One of the more lamentable facts about modern indoor arenas is that, unlike their outdoor brethren, most arenas do nothing to celebrate the environments and neighborhoods in which they reside. Cold and insular, arenas are all about focusing on the floor or action. Attempts to draw attention to the crowd such as the “Kiss Cam” are token distractions. Get in the crowd, get the show over with, and get everyone out ASAP. There’s no time to linger or savor an event.
It wasn’t always this way. Some of the postwar arenas attempted to bring in the outside. This was best executed at the old Portland Veterans Memorial Coliseum, which still stands next to its much larger successor, the Rose Garden. Memorial Coliseum was a simple, elegant square wrapped on all four sides by glass curtainwall. The round, undulating seating bowl inside the shell provided a clean visual line that gave the building its purpose and indicated where an observer was in relation to the seats.
The pre-1997 Oakland Coliseum Arena also showed this kind of elegance. A larger arena than the one in Portland, the Coliseum Arena boldly used floor-to-ceiling glass, with a concrete exoskeleton to protect it. Like Portland, the rim of the upper seating bowl was clearly visible, though the Warriors and the arena operator chose to use dark curtains to prevent any clerestory effect. Both arenas were designed by Skidmore, Owings, and Merrill, a firm more known for skyscrapers (Sears/Willis Tower, WTC Freedom Tower) than sports properties.
One of the key directives for the Coliseum Arena renovation was that the building needed to be stuffed with as many seats as possible, since the old 15,025 capacity was great for generating sellouts but poor for generating revenue. So they packed the place to the rafters with seats and redesigned the seating bowl to conform more to basketball instead of the neither-fish-nor-fowl multipurpose seating bowl of yesteryear. Over 4,500 seats were added in the process, an impressive feat of packaging and engineering. Lost in the transformation was the grace of the old design. New concrete entry lobbies were added to the exterior. The regular entrance from the plaza became a club entrance. The glass walls had to be retrofitted, cluttering the look.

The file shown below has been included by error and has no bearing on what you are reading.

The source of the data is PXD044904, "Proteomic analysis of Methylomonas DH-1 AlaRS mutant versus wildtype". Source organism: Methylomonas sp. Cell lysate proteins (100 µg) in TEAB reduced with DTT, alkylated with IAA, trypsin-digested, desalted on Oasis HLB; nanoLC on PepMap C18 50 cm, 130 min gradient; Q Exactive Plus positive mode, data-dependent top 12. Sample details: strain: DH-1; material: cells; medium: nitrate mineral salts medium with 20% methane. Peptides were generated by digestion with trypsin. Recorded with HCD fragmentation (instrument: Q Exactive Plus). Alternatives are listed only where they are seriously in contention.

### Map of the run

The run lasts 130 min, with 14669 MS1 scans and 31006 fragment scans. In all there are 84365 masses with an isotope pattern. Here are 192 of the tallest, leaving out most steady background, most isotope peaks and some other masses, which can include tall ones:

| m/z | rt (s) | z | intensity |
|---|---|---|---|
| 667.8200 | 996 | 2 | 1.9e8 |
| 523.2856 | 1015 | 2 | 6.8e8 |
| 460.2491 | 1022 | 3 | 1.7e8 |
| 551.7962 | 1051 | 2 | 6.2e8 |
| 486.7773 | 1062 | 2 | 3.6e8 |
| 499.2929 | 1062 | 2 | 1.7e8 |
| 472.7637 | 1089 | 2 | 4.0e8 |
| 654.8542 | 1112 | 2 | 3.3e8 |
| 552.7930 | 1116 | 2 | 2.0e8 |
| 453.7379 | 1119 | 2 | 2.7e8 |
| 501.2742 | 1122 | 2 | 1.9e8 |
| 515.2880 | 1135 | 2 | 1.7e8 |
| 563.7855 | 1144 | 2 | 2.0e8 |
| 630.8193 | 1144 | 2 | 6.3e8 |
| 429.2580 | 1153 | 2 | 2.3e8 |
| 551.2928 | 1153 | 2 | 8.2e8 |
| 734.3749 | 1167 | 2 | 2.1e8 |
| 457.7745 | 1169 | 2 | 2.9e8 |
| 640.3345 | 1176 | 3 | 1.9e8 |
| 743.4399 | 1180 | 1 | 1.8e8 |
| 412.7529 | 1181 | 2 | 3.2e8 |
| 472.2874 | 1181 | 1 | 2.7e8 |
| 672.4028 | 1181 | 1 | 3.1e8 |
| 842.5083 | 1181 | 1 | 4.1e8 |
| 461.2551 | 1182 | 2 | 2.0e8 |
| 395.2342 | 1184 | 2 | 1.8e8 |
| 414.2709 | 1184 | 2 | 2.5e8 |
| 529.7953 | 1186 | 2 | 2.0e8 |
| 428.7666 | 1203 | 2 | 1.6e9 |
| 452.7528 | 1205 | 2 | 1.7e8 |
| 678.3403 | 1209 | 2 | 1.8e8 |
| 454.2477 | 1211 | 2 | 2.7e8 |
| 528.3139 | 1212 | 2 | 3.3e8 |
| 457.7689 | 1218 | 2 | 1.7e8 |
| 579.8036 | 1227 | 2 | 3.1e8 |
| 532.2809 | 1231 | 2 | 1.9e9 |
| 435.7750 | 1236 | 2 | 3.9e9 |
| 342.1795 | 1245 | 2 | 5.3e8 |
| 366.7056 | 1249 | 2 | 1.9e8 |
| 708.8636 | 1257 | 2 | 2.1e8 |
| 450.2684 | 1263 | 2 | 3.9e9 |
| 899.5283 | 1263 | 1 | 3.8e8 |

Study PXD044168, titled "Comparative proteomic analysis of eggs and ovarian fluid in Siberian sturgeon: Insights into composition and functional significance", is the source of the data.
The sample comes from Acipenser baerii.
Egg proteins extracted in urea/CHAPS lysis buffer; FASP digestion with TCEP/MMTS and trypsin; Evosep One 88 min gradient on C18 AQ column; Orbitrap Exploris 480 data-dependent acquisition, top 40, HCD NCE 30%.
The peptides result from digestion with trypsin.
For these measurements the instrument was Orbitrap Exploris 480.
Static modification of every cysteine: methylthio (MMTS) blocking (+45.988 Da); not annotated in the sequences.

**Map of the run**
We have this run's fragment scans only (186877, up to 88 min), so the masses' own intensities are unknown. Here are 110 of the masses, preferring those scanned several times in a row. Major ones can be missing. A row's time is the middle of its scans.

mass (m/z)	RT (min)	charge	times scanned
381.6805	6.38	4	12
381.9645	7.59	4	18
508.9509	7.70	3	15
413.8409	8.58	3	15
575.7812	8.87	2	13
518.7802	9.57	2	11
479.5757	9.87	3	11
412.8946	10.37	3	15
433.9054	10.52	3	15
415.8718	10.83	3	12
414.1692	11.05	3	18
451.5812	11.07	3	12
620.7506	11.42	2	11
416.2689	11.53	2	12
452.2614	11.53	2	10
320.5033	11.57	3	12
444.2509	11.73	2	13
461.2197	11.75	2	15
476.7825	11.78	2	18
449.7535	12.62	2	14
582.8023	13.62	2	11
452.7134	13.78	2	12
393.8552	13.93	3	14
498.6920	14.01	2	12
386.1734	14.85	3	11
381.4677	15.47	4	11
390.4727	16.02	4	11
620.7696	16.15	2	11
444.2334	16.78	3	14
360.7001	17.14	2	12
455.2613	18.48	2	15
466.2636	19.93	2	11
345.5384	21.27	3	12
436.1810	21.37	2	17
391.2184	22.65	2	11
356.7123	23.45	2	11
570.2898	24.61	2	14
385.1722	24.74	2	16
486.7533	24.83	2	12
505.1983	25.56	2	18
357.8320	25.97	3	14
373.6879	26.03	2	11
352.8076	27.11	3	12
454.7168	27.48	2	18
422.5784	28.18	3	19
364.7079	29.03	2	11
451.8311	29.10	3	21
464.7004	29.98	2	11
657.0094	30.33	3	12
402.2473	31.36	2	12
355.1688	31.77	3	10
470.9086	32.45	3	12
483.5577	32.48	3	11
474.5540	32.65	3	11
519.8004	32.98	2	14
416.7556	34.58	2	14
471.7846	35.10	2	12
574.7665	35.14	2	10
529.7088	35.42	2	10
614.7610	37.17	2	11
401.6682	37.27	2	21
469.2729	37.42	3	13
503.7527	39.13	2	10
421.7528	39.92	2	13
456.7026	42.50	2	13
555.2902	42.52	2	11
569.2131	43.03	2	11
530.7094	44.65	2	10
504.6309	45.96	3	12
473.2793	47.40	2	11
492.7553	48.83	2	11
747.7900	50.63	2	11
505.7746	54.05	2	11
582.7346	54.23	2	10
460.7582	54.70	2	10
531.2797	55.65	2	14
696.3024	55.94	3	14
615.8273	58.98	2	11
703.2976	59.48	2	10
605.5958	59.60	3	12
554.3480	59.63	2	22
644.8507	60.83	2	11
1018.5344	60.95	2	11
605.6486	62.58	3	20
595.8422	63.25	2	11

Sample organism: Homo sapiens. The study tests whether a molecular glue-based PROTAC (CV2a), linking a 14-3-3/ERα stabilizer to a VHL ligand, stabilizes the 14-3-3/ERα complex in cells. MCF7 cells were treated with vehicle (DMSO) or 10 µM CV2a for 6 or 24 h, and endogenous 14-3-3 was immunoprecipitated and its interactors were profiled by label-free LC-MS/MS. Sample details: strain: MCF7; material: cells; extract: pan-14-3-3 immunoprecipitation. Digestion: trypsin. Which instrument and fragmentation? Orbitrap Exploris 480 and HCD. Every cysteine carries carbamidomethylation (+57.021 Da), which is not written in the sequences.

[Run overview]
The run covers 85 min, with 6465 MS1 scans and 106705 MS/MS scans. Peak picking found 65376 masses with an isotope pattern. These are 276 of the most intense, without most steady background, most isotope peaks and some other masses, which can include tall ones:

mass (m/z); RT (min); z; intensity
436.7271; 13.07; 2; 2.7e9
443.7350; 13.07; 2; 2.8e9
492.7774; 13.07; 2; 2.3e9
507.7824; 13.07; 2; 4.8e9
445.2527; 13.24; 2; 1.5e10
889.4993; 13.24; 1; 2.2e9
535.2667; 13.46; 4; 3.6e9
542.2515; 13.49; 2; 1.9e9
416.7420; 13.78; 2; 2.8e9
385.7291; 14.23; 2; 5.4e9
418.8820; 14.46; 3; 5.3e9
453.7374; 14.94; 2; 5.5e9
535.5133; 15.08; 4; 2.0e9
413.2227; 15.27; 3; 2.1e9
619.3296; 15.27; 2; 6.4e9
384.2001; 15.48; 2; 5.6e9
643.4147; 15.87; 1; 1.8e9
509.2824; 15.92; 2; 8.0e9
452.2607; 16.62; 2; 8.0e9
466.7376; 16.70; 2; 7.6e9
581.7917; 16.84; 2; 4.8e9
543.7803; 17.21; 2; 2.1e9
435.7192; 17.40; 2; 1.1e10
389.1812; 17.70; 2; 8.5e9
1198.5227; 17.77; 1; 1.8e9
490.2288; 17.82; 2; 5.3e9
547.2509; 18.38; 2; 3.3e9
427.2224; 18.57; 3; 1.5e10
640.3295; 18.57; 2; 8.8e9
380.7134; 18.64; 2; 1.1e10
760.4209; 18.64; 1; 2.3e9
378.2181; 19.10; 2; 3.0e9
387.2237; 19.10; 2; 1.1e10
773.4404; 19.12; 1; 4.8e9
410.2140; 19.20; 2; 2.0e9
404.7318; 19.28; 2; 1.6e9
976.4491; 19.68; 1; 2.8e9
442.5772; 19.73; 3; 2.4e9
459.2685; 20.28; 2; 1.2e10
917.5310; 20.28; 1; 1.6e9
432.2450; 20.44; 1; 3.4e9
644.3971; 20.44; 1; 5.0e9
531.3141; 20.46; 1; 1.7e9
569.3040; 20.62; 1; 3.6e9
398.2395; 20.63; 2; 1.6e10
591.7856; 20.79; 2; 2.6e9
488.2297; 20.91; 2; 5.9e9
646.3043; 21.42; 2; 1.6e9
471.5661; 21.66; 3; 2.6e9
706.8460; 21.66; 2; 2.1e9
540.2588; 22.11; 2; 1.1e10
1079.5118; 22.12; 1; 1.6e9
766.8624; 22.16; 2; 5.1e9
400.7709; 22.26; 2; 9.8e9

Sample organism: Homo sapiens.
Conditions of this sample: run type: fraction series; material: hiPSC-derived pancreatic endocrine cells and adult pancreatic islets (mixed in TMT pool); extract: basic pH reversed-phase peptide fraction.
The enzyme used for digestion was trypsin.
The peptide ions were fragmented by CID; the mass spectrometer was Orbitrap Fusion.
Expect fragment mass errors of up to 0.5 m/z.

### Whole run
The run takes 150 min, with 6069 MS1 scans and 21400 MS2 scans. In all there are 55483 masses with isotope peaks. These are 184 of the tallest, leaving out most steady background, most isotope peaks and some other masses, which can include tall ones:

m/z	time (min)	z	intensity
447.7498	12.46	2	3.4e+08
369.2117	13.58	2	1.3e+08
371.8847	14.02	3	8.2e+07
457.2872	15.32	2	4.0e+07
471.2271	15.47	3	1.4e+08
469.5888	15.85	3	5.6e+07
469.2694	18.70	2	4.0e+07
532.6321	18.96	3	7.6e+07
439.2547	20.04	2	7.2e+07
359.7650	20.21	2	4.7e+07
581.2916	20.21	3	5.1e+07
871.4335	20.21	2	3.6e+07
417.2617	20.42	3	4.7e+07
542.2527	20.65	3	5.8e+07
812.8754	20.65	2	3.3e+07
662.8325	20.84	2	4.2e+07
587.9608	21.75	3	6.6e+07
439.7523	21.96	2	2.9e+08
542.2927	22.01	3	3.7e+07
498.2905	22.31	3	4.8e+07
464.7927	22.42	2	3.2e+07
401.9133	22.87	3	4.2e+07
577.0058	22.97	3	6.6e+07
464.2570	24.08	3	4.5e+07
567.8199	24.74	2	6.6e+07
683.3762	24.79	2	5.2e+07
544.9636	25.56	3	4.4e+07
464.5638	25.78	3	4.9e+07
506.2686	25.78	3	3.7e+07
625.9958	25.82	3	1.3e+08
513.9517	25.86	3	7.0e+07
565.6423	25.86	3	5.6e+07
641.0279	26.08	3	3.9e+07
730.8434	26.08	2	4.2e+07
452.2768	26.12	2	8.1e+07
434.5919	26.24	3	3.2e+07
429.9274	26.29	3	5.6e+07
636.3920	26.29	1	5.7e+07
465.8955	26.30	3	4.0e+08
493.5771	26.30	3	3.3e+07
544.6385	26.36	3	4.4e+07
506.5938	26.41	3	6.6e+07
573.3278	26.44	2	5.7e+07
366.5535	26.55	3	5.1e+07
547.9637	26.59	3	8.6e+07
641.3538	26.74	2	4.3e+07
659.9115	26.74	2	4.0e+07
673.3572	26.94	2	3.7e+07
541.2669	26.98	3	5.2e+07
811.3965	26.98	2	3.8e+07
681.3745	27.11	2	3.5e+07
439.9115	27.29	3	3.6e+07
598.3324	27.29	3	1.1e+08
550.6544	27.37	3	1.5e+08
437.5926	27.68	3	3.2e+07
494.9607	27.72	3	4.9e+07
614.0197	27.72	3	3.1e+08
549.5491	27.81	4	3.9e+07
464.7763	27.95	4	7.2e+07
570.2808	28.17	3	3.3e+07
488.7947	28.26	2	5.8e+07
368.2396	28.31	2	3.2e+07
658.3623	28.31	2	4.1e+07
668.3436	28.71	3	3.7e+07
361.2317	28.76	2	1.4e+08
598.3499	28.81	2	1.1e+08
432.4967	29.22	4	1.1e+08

In the Warriors’ unveiling of the Piers 30-32 site, the renderings ownership showed had an arena pictured, more as a placeholder than anything else. They were very clear to note that there were no detailed renderings or even a specific design at the moment. Considering the site’s pictureque waterfront locale, a great amount of effort may have to be undertaken to design the building so that patrons can appreciate views of downtown, the Bay Bridge, and the East Bay hills. If that doesn’t happen, the arena may be considered nothing more than a big concrete box. Nobody wants that. I don’t think the W’s will go back to the circular seating bowl, but there are still ways to open up the space to the outside. One way is to do what many new arenas have done – remove some cheap upper end seats, even entire sections.
In addition, the concourses could be laid out to allow views of the action from concession stands. Mind you, implementing some of these ideas could prove costly because they may translate into greater amounts of costly square-footage being built to satisfy the vision. The W’s should know by now that they have a chance to build a truly iconic building, and to skimp would be wrong and practically indefensible. Arena architecture is not known for looking backward or in a retro manner. In this case there’s truly something to be learned from looking at the past, and it can only result in a better arena, one that celebrates everything happening outside its walls just as much as the events inside those walls.